In a reply brief in support of the Motion to Dismiss, Defendant further argues that the federal government lacks the authority to enforce the CWA on the Low Line Canal under the Carey Act. Defendant argues that the Carey Act establishes the state's proper role over the management of canals. Supplemental Brief in Support of Motion to Dismiss, p. 4 (Dkt. 44). In addition, Defendant argues that the State of Idaho has not ceded its authority over the canals but has actively regulated Defendant's use of the canal through the Department of Agriculture's regulation of dairy farm operations. Id. at p. 6.

The Court is satisfied that its finding of CWA jurisdiction over the Low Line Canal does not constitute an impermissible impingement on states' rights. While the Department of Agriculture manages certain aspects of Defendant's dairy operations, it does not foreclose the federal government's role in regulating discharges into navigable water. This federal role over water quality in the nation's navigable waterways does not supplant the Department of Agriculture's management of dairies; it complements it. Moreover, there is nothing about this enforcement action that would violate the Carey Act or otherwise undermine the state's role in managing water rights or irrigation companies.

The federal government has a significant and necessary role in regulating the nation's navigable waters, including their water quality. As the United States Supreme Court recognizes, "[i]t has long been settled that Congress has extensive authority over this Nation's waters under the Commerce Clause." Kaiser Aetna v. United States, 444 U.S. 164, 173 (1979). This includes "the power to regulate waters to limit pollution, prevent obstructions to navigation, reduce flooding, and control watershed development." See United States v. Hubenka, 438 F.3d 1026, 1032 (10th Cir. 2006). As all the Justices agreed in Rapanos, this power includes, to some degree, the authority to regulate non-navigable waters.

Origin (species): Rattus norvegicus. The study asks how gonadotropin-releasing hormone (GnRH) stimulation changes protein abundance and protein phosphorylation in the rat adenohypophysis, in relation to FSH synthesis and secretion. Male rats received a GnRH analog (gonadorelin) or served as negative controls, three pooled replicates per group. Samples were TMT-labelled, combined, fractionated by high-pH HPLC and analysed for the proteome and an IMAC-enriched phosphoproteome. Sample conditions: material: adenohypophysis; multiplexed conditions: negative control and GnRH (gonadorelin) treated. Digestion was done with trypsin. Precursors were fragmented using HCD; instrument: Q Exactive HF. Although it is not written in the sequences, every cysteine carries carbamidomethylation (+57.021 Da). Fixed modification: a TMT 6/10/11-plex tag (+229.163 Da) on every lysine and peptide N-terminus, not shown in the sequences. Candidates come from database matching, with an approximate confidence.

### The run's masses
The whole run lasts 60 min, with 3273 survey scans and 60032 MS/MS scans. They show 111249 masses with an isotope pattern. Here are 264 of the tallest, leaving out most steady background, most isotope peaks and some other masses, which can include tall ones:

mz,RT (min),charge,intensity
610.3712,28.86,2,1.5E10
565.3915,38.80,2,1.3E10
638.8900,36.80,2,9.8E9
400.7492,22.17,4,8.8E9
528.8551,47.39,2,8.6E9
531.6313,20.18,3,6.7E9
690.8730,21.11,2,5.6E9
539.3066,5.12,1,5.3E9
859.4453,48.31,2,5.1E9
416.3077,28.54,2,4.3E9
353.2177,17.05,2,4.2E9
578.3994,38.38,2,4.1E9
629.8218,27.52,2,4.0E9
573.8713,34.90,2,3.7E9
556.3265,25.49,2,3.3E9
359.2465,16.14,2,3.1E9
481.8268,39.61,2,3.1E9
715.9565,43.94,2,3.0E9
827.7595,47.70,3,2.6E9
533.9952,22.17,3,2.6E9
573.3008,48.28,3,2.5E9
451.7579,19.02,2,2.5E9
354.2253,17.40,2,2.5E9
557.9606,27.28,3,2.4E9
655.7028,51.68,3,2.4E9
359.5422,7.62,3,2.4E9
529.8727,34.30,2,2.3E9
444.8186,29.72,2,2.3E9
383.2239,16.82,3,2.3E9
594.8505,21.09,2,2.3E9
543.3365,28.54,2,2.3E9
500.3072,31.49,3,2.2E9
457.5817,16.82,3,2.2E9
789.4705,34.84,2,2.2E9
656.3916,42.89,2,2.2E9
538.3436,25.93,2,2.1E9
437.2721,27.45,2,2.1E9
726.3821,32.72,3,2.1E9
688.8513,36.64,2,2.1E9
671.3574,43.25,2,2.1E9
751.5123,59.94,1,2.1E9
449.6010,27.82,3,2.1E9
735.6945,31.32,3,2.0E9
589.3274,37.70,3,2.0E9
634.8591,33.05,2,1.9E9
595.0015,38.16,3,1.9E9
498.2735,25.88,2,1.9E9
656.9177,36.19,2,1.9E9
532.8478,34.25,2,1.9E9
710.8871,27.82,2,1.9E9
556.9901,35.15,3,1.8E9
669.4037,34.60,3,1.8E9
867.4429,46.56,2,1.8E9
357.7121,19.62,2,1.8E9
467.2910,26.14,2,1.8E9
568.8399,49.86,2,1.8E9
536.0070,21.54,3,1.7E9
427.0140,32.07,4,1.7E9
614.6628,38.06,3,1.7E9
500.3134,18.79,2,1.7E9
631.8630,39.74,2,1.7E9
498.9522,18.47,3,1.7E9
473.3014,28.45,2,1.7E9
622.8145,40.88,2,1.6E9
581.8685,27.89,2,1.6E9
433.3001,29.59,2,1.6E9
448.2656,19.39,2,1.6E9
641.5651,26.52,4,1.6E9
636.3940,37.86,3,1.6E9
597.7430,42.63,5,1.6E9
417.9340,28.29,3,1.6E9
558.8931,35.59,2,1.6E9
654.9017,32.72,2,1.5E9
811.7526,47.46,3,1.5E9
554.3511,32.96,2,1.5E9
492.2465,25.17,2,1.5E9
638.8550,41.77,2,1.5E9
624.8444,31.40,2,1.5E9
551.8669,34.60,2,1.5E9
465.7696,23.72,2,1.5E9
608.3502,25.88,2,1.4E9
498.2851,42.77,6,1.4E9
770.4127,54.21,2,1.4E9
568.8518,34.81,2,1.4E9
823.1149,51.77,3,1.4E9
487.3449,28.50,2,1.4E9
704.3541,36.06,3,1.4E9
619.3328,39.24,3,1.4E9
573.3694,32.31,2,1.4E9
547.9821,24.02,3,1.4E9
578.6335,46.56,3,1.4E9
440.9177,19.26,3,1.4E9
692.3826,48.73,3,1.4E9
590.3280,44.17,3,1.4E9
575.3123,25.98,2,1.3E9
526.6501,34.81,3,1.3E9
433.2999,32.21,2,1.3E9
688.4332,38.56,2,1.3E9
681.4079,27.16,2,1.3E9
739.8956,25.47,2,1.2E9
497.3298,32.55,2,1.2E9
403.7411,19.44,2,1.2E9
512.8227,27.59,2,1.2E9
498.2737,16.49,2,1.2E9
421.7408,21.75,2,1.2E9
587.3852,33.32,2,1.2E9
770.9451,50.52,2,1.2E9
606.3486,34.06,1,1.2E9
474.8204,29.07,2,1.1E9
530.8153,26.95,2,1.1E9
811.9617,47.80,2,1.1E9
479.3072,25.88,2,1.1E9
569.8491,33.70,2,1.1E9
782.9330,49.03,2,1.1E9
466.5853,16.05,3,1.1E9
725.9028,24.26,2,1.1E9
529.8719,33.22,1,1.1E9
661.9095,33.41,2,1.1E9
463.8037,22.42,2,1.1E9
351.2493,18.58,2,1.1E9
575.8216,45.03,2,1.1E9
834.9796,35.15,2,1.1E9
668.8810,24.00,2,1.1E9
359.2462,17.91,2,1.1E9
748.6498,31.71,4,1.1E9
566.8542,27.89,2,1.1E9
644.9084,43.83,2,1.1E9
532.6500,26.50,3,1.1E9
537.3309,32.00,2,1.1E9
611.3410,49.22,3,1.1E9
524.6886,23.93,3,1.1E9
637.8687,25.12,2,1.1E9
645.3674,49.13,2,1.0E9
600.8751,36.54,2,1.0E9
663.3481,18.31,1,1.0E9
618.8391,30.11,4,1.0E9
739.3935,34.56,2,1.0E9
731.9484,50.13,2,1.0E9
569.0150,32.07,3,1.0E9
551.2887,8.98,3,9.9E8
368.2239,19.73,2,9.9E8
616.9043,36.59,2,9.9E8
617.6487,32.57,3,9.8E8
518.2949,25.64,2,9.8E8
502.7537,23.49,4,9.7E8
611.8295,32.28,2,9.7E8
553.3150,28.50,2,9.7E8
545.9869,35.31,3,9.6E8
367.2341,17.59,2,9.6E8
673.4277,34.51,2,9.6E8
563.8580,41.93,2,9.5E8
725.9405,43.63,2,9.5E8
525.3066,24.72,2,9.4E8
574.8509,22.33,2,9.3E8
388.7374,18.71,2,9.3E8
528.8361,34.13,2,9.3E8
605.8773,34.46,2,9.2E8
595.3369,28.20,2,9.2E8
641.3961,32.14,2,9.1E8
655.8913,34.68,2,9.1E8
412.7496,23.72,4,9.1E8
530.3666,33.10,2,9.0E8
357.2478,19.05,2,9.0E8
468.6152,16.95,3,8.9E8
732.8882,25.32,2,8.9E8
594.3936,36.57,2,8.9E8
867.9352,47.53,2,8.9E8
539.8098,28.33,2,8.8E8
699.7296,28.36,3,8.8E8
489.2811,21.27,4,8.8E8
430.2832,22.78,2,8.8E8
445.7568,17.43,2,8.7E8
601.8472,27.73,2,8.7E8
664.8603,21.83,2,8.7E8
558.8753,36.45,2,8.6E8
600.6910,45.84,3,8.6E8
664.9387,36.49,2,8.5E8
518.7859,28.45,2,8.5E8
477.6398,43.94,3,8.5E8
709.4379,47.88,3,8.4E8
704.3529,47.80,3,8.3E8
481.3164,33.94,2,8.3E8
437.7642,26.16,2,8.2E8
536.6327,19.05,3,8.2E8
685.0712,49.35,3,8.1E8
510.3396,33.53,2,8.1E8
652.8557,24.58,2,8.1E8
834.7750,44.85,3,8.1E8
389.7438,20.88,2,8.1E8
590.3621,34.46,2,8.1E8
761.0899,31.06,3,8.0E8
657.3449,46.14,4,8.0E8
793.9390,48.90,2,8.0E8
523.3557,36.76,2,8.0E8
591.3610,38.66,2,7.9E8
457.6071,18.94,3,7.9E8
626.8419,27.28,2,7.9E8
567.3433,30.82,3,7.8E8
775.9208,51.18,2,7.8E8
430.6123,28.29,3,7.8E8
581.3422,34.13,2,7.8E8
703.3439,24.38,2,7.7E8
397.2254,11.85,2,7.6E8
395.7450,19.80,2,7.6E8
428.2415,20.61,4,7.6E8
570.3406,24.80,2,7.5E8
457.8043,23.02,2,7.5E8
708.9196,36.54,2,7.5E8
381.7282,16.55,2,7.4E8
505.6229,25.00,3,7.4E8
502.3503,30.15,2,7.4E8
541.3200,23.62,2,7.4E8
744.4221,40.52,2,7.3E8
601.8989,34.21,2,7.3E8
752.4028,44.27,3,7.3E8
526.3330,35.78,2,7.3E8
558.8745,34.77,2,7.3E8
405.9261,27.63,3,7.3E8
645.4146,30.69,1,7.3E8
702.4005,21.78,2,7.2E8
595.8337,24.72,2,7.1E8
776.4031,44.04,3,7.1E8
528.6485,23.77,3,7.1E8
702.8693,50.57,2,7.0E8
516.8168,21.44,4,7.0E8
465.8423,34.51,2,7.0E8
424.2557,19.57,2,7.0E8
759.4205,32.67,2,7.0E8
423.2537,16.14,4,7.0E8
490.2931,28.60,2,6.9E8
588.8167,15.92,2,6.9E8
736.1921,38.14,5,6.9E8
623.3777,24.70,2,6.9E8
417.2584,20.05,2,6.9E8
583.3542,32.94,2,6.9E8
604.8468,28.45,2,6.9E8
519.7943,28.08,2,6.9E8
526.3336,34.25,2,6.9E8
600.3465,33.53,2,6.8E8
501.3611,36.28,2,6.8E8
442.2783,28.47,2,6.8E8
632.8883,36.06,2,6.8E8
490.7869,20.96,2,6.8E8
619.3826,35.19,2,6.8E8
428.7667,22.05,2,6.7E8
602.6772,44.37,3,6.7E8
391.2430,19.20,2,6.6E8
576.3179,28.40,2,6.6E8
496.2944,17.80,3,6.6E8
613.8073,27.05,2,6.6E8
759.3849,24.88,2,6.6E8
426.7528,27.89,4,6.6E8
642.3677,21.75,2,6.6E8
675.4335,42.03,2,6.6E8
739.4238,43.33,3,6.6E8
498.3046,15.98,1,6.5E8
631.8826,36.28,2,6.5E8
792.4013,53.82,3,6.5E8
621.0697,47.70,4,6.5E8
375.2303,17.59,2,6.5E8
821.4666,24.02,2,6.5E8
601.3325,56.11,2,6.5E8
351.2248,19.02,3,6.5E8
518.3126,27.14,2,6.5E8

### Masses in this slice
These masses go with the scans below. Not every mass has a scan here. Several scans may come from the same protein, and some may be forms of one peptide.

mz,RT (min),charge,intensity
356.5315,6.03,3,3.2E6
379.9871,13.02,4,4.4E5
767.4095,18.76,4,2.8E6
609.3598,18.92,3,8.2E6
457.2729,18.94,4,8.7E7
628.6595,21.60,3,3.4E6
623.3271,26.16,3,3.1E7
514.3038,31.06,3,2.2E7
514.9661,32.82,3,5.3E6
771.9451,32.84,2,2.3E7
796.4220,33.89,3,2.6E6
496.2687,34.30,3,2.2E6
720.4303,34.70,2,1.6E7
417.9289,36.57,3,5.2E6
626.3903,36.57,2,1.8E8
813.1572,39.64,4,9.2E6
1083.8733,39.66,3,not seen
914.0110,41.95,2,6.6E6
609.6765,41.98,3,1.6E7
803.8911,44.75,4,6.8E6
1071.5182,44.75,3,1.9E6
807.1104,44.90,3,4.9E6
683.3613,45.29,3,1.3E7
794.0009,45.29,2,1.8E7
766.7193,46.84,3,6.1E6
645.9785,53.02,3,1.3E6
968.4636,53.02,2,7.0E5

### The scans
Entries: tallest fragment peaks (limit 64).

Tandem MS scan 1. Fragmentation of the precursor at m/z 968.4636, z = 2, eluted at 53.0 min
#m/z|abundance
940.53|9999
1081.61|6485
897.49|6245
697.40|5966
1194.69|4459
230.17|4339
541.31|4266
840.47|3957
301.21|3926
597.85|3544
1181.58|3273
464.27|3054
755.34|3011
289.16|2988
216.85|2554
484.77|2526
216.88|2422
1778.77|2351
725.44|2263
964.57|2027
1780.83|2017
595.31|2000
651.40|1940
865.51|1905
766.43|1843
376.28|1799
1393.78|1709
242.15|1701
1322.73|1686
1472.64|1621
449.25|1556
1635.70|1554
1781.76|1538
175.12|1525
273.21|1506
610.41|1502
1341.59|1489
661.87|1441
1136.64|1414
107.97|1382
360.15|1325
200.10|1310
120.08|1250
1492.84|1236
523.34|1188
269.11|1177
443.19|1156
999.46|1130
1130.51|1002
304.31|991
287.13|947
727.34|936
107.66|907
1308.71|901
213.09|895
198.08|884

Because the Low Line Canal is a "relatively permanent" tributary with a "significant nexus" to navigable waters, it is appropriately subject to federal jurisdiction. That does not mean that the states do not also have a role in the regulation of Defendant's dairy or the Low Line Canal. It simply means that the federal government also has an appropriate role with regard to pollutant discharges under the CWA.

In short, because the Low Line Canal meets the legal standards set forth in the CWA as provided in the Act, the regulations, and United States Supreme Court precedent, it constitutes waters of the United States. This finding does not disturb the balance of power between federal and state governments but reflects an appropriate role for federal intervention apparently welcomed by state authorities.*fn3

CONCLUSION

Defendant's allegations, if proven, support a finding that the Low Line Canal falls within the definition of the "waters of the United States" and, thus, is subject to federal jurisdiction under the Clean Water Act. Therefore, the Court will deny Defendant's Motion to Dismiss.

ORDER

In accordance with the foregoing, Defendant's Motion to Dismiss (Dkt. 37) is DENIED.